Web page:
DENVER — In an emergency, every second counts. When there aren't enough people on the other line, those seconds can add up.
"We have lost upwards of about 30 personnel this year already," Jeffcom 911 deputy director Mike Brewer said Tuesday.
Like many industries, 911 call centers across the Denver metro are short-staffed. Not only is that increasing call wait times, but it's putting pressure on those answering the calls.
"A lot of us are coming in early or staying late and doing that multiple times throughout the week and sometimes weeks on end," Jeffcom 911 emergency communications specialist Marq Nava said.
Jeffcom 911 is 18 staff members short of its authorized strength of 118. And of those 100, 10 of them are in training. That means when people call 911, they may have to wait to get the help they really need.
"We're talking seconds, really, but it's a slippery slope," Brewer said.
Being short-staffed also takes a toll on morale in an already stressful and emotionally draining environment.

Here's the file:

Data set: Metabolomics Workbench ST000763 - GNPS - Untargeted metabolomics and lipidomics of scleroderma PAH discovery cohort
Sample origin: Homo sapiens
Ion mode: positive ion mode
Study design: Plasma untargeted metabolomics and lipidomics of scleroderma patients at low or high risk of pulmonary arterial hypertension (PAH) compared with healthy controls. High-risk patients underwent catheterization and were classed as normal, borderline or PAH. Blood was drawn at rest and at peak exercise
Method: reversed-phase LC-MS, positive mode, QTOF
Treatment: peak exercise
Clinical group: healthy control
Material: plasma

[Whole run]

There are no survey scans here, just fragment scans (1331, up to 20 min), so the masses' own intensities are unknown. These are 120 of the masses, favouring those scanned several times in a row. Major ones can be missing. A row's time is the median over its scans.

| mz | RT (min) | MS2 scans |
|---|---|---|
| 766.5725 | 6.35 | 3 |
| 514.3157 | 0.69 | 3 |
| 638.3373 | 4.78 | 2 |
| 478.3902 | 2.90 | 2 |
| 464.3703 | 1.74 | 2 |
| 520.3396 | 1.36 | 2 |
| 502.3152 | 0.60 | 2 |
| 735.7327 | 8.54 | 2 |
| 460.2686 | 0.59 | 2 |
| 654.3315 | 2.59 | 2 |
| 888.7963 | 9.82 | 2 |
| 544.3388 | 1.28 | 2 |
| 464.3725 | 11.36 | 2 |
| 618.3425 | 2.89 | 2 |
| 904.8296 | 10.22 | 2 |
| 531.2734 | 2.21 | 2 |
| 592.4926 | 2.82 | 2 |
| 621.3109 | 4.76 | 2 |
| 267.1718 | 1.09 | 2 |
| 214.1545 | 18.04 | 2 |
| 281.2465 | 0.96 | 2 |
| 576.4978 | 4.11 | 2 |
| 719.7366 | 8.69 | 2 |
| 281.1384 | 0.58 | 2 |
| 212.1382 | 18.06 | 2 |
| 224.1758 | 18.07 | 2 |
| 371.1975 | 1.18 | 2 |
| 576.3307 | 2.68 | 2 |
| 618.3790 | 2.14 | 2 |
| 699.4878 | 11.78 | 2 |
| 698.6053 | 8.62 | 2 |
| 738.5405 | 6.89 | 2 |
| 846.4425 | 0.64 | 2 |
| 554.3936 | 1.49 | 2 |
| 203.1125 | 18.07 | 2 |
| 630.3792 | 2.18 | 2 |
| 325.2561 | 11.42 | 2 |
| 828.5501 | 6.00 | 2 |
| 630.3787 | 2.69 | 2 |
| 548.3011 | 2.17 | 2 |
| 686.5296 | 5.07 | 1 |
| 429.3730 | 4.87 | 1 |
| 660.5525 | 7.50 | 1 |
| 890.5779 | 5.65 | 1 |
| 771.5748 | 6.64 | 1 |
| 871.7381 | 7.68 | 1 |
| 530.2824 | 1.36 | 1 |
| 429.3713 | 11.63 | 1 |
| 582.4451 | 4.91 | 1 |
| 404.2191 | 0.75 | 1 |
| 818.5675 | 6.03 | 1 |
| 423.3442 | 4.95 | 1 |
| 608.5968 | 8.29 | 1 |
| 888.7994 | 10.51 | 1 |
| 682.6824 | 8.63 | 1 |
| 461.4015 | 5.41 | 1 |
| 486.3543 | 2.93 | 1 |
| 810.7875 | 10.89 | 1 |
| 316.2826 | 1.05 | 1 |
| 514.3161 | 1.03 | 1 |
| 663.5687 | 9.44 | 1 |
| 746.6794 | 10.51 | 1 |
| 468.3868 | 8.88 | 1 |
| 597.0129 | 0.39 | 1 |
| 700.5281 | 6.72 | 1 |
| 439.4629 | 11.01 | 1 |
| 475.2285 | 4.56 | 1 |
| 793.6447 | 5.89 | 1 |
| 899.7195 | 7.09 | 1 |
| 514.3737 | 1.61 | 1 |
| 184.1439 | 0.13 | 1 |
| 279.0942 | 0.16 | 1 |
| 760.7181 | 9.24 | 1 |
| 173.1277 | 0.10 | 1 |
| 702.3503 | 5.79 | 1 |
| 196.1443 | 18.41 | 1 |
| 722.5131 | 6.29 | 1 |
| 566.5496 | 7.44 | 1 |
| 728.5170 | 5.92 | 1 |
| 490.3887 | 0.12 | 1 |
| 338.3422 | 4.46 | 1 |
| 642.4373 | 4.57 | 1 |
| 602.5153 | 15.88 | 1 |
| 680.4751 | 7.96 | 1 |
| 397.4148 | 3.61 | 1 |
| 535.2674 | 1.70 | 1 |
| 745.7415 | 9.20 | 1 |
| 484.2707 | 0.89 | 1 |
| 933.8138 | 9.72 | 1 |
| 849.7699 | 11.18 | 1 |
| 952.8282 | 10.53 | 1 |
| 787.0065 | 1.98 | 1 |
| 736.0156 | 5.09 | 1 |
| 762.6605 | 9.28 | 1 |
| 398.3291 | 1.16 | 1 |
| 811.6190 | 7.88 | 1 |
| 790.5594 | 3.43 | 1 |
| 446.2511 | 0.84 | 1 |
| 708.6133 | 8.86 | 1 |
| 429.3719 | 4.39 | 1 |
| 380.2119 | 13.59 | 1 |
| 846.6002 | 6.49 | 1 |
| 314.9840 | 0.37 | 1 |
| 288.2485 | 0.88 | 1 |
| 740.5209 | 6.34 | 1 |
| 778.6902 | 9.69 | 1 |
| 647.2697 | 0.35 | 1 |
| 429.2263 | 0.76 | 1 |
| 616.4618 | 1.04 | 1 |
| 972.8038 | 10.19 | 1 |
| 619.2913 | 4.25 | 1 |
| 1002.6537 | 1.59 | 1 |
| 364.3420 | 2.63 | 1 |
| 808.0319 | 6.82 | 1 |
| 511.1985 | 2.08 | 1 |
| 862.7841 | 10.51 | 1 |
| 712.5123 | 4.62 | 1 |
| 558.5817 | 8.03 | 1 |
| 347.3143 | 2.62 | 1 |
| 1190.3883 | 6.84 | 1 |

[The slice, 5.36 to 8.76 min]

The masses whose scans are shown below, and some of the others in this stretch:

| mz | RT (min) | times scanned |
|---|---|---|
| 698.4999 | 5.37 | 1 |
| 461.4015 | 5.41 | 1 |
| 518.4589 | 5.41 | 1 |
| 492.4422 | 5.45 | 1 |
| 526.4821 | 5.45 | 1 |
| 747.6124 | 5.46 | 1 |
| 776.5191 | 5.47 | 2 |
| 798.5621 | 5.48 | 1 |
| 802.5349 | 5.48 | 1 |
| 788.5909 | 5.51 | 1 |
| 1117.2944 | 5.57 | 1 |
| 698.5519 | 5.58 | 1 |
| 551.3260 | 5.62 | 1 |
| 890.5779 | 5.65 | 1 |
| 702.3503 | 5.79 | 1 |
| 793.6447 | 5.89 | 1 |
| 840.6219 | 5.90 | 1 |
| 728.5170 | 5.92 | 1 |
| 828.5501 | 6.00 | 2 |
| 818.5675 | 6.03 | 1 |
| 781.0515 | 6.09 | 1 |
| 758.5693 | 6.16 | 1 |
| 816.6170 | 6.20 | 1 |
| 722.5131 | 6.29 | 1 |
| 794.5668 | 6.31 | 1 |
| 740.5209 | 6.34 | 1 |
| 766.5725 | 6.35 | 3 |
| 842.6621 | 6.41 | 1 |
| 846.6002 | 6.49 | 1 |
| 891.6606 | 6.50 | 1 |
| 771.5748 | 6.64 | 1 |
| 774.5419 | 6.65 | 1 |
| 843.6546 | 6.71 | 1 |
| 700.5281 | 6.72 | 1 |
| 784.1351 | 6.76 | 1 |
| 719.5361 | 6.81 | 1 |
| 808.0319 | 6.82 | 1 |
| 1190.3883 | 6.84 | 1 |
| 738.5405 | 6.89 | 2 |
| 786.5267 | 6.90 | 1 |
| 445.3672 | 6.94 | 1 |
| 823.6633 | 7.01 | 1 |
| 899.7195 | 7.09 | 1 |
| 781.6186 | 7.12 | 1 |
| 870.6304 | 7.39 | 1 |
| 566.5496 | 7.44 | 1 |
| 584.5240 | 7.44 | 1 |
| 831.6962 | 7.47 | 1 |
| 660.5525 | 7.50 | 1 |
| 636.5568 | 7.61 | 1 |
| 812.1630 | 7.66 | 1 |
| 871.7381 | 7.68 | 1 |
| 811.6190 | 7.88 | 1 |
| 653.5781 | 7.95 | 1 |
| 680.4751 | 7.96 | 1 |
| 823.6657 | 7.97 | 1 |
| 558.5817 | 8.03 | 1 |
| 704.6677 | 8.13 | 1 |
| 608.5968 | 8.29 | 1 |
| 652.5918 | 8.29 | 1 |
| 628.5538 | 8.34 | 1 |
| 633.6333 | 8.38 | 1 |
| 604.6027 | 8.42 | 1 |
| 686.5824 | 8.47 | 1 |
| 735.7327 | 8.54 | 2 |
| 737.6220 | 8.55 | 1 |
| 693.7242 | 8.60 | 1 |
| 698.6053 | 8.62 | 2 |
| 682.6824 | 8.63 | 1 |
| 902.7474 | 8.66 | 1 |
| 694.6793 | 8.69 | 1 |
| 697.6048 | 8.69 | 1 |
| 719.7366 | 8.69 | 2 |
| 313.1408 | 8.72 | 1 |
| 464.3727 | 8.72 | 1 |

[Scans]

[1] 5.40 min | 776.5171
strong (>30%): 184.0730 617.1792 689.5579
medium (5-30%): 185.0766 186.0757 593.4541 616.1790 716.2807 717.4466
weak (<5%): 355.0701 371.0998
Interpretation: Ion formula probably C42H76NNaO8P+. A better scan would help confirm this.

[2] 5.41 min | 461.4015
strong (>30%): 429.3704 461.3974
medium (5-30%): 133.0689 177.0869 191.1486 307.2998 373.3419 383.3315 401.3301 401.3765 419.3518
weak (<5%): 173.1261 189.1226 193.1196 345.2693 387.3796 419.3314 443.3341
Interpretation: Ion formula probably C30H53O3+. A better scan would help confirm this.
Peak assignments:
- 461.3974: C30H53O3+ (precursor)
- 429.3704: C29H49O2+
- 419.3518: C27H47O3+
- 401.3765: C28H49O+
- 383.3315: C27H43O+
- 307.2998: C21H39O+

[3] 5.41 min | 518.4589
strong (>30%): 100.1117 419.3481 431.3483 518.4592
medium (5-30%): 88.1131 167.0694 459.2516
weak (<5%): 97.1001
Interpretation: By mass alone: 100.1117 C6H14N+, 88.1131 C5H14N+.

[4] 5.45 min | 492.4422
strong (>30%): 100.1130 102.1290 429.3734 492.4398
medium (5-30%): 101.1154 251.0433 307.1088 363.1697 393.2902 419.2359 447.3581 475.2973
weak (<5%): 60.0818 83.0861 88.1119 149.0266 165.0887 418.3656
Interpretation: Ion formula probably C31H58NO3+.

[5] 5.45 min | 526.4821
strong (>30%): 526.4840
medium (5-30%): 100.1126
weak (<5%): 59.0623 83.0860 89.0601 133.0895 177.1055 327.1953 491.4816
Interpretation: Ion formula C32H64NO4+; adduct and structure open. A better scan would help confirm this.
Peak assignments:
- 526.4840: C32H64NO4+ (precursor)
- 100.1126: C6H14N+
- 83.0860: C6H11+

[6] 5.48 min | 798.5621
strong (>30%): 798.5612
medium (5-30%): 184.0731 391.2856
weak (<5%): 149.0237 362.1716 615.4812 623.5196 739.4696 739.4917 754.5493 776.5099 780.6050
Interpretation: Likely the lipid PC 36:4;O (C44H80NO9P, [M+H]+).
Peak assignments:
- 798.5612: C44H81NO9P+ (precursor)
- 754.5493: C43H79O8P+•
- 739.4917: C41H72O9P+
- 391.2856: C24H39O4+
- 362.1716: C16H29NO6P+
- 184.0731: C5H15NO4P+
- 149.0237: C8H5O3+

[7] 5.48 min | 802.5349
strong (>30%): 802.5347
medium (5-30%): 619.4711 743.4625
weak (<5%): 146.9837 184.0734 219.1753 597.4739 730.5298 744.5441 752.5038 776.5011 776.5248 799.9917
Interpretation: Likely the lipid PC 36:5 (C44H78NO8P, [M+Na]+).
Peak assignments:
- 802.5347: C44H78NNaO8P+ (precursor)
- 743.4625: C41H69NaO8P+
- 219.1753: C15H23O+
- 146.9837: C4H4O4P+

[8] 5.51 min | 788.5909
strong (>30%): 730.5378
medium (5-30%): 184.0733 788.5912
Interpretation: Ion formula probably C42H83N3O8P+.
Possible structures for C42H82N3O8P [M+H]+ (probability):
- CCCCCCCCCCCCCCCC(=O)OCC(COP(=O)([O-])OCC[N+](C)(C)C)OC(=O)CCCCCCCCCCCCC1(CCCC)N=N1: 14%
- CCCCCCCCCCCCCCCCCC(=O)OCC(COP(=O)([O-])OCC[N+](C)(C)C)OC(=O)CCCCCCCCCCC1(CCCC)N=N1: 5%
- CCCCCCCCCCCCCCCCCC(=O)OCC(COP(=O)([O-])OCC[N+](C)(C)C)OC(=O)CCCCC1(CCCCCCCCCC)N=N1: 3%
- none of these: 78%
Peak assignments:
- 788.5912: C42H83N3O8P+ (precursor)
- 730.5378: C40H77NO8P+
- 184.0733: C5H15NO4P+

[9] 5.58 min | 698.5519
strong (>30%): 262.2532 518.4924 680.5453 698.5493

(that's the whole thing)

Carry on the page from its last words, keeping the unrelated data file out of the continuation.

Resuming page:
"Our morale at times can affect the way that we do the job, which I hate to say, but we're tired. We're human just like everyone else," Nava said.
At Denver 911, the shortage is worse. Its authorized strength is 93 employees. It's currently at 67. Twelve of them are still in training.
"When staffing levels get low and then you add to that that our call volume is the highest it's been in five years, that means that there is certainly the potential to be on hold," City and County of Denver Emergency Communications Director Andrew Dameron said. "There's a chance that they could wind up waiting for a few minutes before they get through to a call taker."
Brewer and Dameron said people are leaving the industry because of high stress and difficult work schedules, and they're seeking less demanding and likely better-paying opportunities.
"When you are dealing with frustrated and impatient people on top of the traumatic and difficult calls that they take on a daily basis, it can add up," Dameron said.
It takes months to train a new hire before they're ready, which is why retaining people by increasing pay, for example, is their top priority.
"We're not immune from the 'Great Resignation,' as it's been deemed," Dameron said.
As both agencies work to make the job more attractive, they want to remind the public to only call 911 for emergencies.
"The more people recognize that 911 really is for emergencies only, the better off we all are," Dameron said.
In Denver, for example, there are several ways to report a non-emergency, including online and through the non-emergency line, (720) 913-2000. For city-related issues, call 311.